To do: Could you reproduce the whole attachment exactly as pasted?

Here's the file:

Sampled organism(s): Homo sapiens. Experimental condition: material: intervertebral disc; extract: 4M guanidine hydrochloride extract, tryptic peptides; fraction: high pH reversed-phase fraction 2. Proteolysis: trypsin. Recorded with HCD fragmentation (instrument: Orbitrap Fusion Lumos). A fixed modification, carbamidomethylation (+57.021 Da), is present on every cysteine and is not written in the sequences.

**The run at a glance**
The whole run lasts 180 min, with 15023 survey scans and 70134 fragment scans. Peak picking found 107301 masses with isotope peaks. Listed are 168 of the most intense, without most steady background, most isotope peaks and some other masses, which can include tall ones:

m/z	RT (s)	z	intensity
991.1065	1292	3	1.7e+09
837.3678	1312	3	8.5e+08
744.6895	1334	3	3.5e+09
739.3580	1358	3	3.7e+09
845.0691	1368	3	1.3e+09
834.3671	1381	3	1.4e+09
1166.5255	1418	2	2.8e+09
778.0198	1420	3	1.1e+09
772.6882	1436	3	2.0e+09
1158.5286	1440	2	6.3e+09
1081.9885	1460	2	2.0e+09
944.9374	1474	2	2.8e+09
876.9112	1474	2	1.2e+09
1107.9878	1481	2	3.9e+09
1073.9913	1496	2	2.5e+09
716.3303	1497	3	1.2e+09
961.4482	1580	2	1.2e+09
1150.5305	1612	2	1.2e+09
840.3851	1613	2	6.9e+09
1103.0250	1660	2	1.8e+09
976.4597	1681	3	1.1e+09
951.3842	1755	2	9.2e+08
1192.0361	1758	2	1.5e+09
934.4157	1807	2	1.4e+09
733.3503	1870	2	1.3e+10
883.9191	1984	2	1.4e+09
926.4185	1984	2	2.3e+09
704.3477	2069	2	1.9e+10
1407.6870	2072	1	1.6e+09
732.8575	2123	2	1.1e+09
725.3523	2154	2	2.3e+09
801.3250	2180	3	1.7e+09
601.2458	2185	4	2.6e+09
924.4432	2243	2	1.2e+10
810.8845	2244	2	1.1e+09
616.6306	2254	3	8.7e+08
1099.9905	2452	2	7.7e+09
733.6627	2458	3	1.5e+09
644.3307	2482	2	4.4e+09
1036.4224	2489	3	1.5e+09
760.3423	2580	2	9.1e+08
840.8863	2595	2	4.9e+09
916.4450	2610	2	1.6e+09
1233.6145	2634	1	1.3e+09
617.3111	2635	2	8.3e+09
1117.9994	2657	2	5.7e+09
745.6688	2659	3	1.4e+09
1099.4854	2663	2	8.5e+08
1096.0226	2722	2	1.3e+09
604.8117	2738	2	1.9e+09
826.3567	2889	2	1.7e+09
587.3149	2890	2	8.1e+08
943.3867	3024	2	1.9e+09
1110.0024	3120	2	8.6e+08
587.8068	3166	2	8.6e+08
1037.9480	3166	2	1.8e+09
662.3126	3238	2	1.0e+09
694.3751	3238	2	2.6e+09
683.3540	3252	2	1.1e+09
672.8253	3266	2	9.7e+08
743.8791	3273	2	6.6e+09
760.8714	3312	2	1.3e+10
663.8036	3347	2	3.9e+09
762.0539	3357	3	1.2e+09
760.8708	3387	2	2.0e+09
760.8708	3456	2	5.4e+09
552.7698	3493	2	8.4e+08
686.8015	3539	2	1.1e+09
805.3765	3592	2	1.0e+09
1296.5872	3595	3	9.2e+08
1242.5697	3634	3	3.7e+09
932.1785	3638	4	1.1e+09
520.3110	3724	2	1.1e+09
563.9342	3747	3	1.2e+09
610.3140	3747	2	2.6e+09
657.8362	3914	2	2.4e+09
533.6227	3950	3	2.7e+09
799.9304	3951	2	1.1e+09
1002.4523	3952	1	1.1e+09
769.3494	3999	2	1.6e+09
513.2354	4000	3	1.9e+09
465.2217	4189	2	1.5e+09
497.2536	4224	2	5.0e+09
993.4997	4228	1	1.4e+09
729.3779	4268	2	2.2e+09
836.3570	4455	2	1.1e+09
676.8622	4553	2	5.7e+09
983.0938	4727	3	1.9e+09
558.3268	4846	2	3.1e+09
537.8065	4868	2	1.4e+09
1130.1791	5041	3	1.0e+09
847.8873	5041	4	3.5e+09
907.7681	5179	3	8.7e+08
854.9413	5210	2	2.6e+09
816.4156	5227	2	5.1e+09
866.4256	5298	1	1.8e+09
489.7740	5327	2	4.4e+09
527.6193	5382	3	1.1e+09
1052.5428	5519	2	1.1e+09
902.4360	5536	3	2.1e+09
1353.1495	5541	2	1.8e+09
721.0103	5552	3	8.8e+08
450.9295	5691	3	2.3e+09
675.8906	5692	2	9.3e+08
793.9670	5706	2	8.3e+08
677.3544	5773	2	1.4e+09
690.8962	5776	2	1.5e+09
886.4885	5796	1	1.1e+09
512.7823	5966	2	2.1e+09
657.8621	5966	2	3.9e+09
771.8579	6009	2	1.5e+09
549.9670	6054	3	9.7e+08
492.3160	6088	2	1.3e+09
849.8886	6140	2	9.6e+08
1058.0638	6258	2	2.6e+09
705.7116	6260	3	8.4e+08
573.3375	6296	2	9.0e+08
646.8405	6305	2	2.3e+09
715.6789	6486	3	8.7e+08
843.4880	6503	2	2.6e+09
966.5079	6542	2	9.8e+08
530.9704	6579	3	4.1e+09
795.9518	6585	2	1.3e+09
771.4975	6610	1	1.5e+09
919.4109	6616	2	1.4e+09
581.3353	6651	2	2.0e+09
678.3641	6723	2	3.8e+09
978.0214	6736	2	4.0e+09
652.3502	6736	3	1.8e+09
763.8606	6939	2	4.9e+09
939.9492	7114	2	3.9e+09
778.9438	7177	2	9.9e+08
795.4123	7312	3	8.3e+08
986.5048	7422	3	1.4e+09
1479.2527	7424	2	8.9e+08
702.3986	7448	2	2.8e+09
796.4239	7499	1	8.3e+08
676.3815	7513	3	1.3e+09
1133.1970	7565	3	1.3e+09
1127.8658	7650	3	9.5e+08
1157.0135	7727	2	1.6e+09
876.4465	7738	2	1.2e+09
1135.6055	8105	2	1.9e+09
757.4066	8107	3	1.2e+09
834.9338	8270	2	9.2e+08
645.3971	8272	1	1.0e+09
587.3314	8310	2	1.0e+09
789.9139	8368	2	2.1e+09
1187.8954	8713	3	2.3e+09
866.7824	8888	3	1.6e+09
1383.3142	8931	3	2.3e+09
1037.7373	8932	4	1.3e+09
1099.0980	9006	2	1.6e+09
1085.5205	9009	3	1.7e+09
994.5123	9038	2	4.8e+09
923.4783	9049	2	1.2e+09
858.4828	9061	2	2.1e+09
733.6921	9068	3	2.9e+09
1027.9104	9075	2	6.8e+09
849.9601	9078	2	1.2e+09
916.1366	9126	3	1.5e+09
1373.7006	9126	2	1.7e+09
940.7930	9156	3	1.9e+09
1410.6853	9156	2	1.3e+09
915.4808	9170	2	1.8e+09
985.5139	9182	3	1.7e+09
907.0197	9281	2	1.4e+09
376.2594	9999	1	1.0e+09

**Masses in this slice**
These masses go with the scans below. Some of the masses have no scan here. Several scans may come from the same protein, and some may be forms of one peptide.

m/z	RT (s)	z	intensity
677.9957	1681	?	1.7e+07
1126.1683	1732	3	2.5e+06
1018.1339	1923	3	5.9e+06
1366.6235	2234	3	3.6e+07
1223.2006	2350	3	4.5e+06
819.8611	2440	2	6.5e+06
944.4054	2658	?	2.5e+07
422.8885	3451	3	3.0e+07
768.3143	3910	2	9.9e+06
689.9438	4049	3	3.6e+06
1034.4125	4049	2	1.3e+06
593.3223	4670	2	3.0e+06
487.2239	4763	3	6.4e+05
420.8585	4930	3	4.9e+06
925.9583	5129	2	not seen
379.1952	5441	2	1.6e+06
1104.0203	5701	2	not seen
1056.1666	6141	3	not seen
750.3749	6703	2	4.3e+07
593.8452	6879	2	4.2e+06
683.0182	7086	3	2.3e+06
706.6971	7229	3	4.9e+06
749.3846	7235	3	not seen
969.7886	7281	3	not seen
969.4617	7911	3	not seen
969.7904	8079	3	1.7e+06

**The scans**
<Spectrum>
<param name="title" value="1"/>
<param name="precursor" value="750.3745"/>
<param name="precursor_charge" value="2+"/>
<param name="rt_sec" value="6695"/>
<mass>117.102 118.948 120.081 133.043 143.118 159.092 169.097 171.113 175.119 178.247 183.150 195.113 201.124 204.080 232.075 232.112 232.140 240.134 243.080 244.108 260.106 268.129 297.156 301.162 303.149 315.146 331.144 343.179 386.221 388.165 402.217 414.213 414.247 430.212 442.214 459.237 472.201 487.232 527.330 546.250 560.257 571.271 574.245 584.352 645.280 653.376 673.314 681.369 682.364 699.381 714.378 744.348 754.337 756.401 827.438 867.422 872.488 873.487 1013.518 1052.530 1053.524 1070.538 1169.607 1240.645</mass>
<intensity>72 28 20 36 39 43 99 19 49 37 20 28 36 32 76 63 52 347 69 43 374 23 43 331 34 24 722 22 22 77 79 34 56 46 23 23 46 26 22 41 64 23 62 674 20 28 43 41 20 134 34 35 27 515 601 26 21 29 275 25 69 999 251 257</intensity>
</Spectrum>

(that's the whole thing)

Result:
Sampled organism(s): Homo sapiens. Experimental condition: material: intervertebral disc; extract: 4M guanidine hydrochloride extract, tryptic peptides; fraction: high pH reversed-phase fraction 2. Proteolysis: trypsin. Recorded with HCD fragmentation (instrument: Orbitrap Fusion Lumos). A fixed modification, carbamidomethylation (+57.021 Da), is present on every cysteine and is not written in the sequences.

**The run at a glance**
The whole run lasts 180 min, with 15023 survey scans and 70134 fragment scans. Peak picking found 107301 masses with isotope peaks. Listed are 168 of the most intense, without most steady background, most isotope peaks and some other masses, which can include tall ones:

m/z	RT (s)	z	intensity
991.1065	1292	3	1.7e+09
837.3678	1312	3	8.5e+08
744.6895	1334	3	3.5e+09
739.3580	1358	3	3.7e+09
845.0691	1368	3	1.3e+09
834.3671	1381	3	1.4e+09
1166.5255	1418	2	2.8e+09
778.0198	1420	3	1.1e+09
772.6882	1436	3	2.0e+09
1158.5286	1440	2	6.3e+09
1081.9885	1460	2	2.0e+09
944.9374	1474	2	2.8e+09
876.9112	1474	2	1.2e+09
1107.9878	1481	2	3.9e+09
1073.9913	1496	2	2.5e+09
716.3303	1497	3	1.2e+09
961.4482	1580	2	1.2e+09
1150.5305	1612	2	1.2e+09
840.3851	1613	2	6.9e+09
1103.0250	1660	2	1.8e+09
976.4597	1681	3	1.1e+09
951.3842	1755	2	9.2e+08
1192.0361	1758	2	1.5e+09
934.4157	1807	2	1.4e+09
733.3503	1870	2	1.3e+10
883.9191	1984	2	1.4e+09
926.4185	1984	2	2.3e+09
704.3477	2069	2	1.9e+10
1407.6870	2072	1	1.6e+09
732.8575	2123	2	1.1e+09
725.3523	2154	2	2.3e+09
801.3250	2180	3	1.7e+09
601.2458	2185	4	2.6e+09
924.4432	2243	2	1.2e+10
810.8845	2244	2	1.1e+09
616.6306	2254	3	8.7e+08
1099.9905	2452	2	7.7e+09
733.6627	2458	3	1.5e+09
644.3307	2482	2	4.4e+09
1036.4224	2489	3	1.5e+09
760.3423	2580	2	9.1e+08
840.8863	2595	2	4.9e+09
916.4450	2610	2	1.6e+09
1233.6145	2634	1	1.3e+09
617.3111	2635	2	8.3e+09
1117.9994	2657	2	5.7e+09
745.6688	2659	3	1.4e+09
1099.4854	2663	2	8.5e+08
1096.0226	2722	2	1.3e+09
604.8117	2738	2	1.9e+09
826.3567	2889	2	1.7e+09
587.3149	2890	2	8.1e+08
943.3867	3024	2	1.9e+09
1110.0024	3120	2	8.6e+08
587.8068	3166	2	8.6e+08
1037.9480	3166	2	1.8e+09
662.3126	3238	2	1.0e+09
694.3751	3238	2	2.6e+09
683.3540	3252	2	1.1e+09
672.8253	3266	2	9.7e+08
743.8791	3273	2	6.6e+09
760.8714	3312	2	1.3e+10
663.8036	3347	2	3.9e+09
762.0539	3357	3	1.2e+09
760.8708	3387	2	2.0e+09
760.8708	3456	2	5.4e+09
552.7698	3493	2	8.4e+08
686.8015	3539	2	1.1e+09
805.3765	3592	2	1.0e+09
1296.5872	3595	3	9.2e+08
1242.5697	3634	3	3.7e+09
932.1785	3638	4	1.1e+09
520.3110	3724	2	1.1e+09
563.9342	3747	3	1.2e+09
610.3140	3747	2	2.6e+09
657.8362	3914	2	2.4e+09
533.6227	3950	3	2.7e+09
799.9304	3951	2	1.1e+09
1002.4523	3952	1	1.1e+09
769.3494	3999	2	1.6e+09
513.2354	4000	3	1.9e+09
465.2217	4189	2	1.5e+09
497.2536	4224	2	5.0e+09
993.4997	4228	1	1.4e+09
729.3779	4268	2	2.2e+09
836.3570	4455	2	1.1e+09
676.8622	4553	2	5.7e+09
983.0938	4727	3	1.9e+09
558.3268	4846	2	3.1e+09
537.8065	4868	2	1.4e+09
1130.1791	5041	3	1.0e+09
847.8873	5041	4	3.5e+09
907.7681	5179	3	8.7e+08
854.9413	5210	2	2.6e+09
816.4156	5227	2	5.1e+09
866.4256	5298	1	1.8e+09
489.7740	5327	2	4.4e+09
527.6193	5382	3	1.1e+09
1052.5428	5519	2	1.1e+09
902.4360	5536	3	2.1e+09
1353.1495	5541	2	1.8e+09
721.0103	5552	3	8.8e+08
450.9295	5691	3	2.3e+09
675.8906	5692	2	9.3e+08
793.9670	5706	2	8.3e+08
677.3544	5773	2	1.4e+09
690.8962	5776	2	1.5e+09
886.4885	5796	1	1.1e+09
512.7823	5966	2	2.1e+09
657.8621	5966	2	3.9e+09
771.8579	6009	2	1.5e+09
549.9670	6054	3	9.7e+08
492.3160	6088	2	1.3e+09
849.8886	6140	2	9.6e+08
1058.0638	6258	2	2.6e+09
705.7116	6260	3	8.4e+08
573.3375	6296	2	9.0e+08
646.8405	6305	2	2.3e+09
715.6789	6486	3	8.7e+08
843.4880	6503	2	2.6e+09
966.5079	6542	2	9.8e+08
530.9704	6579	3	4.1e+09
795.9518	6585	2	1.3e+09
771.4975	6610	1	1.5e+09
919.4109	6616	2	1.4e+09
581.3353	6651	2	2.0e+09
678.3641	6723	2	3.8e+09
978.0214	6736	2	4.0e+09
652.3502	6736	3	1.8e+09
763.8606	6939	2	4.9e+09
939.9492	7114	2	3.9e+09
778.9438	7177	2	9.9e+08
795.4123	7312	3	8.3e+08
986.5048	7422	3	1.4e+09
1479.2527	7424	2	8.9e+08
702.3986	7448	2	2.8e+09
796.4239	7499	1	8.3e+08
676.3815	7513	3	1.3e+09
1133.1970	7565	3	1.3e+09
1127.8658	7650	3	9.5e+08
1157.0135	7727	2	1.6e+09
876.4465	7738	2	1.2e+09
1135.6055	8105	2	1.9e+09
757.4066	8107	3	1.2e+09
834.9338	8270	2	9.2e+08
645.3971	8272	1	1.0e+09
587.3314	8310	2	1.0e+09
789.9139	8368	2	2.1e+09
1187.8954	8713	3	2.3e+09
866.7824	8888	3	1.6e+09
1383.3142	8931	3	2.3e+09
1037.7373	8932	4	1.3e+09
1099.0980	9006	2	1.6e+09
1085.5205	9009	3	1.7e+09
994.5123	9038	2	4.8e+09
923.4783	9049	2	1.2e+09
858.4828	9061	2	2.1e+09
733.6921	9068	3	2.9e+09
1027.9104	9075	2	6.8e+09
849.9601	9078	2	1.2e+09
916.1366	9126	3	1.5e+09
1373.7006	9126	2	1.7e+09
940.7930	9156	3	1.9e+09
1410.6853	9156	2	1.3e+09
915.4808	9170	2	1.8e+09
985.5139	9182	3	1.7e+09
907.0197	9281	2	1.4e+09
376.2594	9999	1	1.0e+09

**Masses in this slice**
These masses go with the scans below. Some of the masses have no scan here. Several scans may come from the same protein, and some may be forms of one peptide.

m/z	RT (s)	z	intensity
677.9957	1681	?	1.7e+07
1126.1683	1732	3	2.5e+06
1018.1339	1923	3	5.9e+06
1366.6235	2234	3	3.6e+07
1223.2006	2350	3	4.5e+06
819.8611	2440	2	6.5e+06
944.4054	2658	?	2.5e+07
422.8885	3451	3	3.0e+07
768.3143	3910	2	9.9e+06
689.9438	4049	3	3.6e+06
1034.4125	4049	2	1.3e+06
593.3223	4670	2	3.0e+06
487.2239	4763	3	6.4e+05
420.8585	4930	3	4.9e+06
925.9583	5129	2	not seen
379.1952	5441	2	1.6e+06
1104.0203	5701	2	not seen
1056.1666	6141	3	not seen
750.3749	6703	2	4.3e+07
593.8452	6879	2	4.2e+06
683.0182	7086	3	2.3e+06
706.6971	7229	3	4.9e+06
749.3846	7235	3	not seen
969.7886	7281	3	not seen
969.4617	7911	3	not seen
969.7904	8079	3	1.7e+06

**The scans**
<Spectrum>
<param name="title" value="1"/>
<param name="precursor" value="750.3745"/>
<param name="precursor_charge" value="2+"/>
<param name="rt_sec" value="6695"/>
<mass>117.102 118.948 120.081 133.043 143.118 159.092 169.097 171.113 175.119 178.247 183.150 195.113 201.124 204.080 232.075 232.112 232.140 240.134 243.080 244.108 260.106 268.129 297.156 301.162 303.149 315.146 331.144 343.179 386.221 388.165 402.217 414.213 414.247 430.212 442.214 459.237 472.201 487.232 527.330 546.250 560.257 571.271 574.245 584.352 645.280 653.376 673.314 681.369 682.364 699.381 714.378 744.348 754.337 756.401 827.438 867.422 872.488 873.487 1013.518 1052.530 1053.524 1070.538 1169.607 1240.645</mass>
<intensity>72 28 20 36 39 43 99 19 49 37 20 28 36 32 76 63 52 347 69 43 374 23 43 331 34 24 722 22 22 77 79 34 56 46 23 23 46 26 22 41 64 23 62 674 20 28 43 41 20 134 34 35 27 515 601 26 21 29 275 25 69 999 251 257</intensity>
</Spectrum>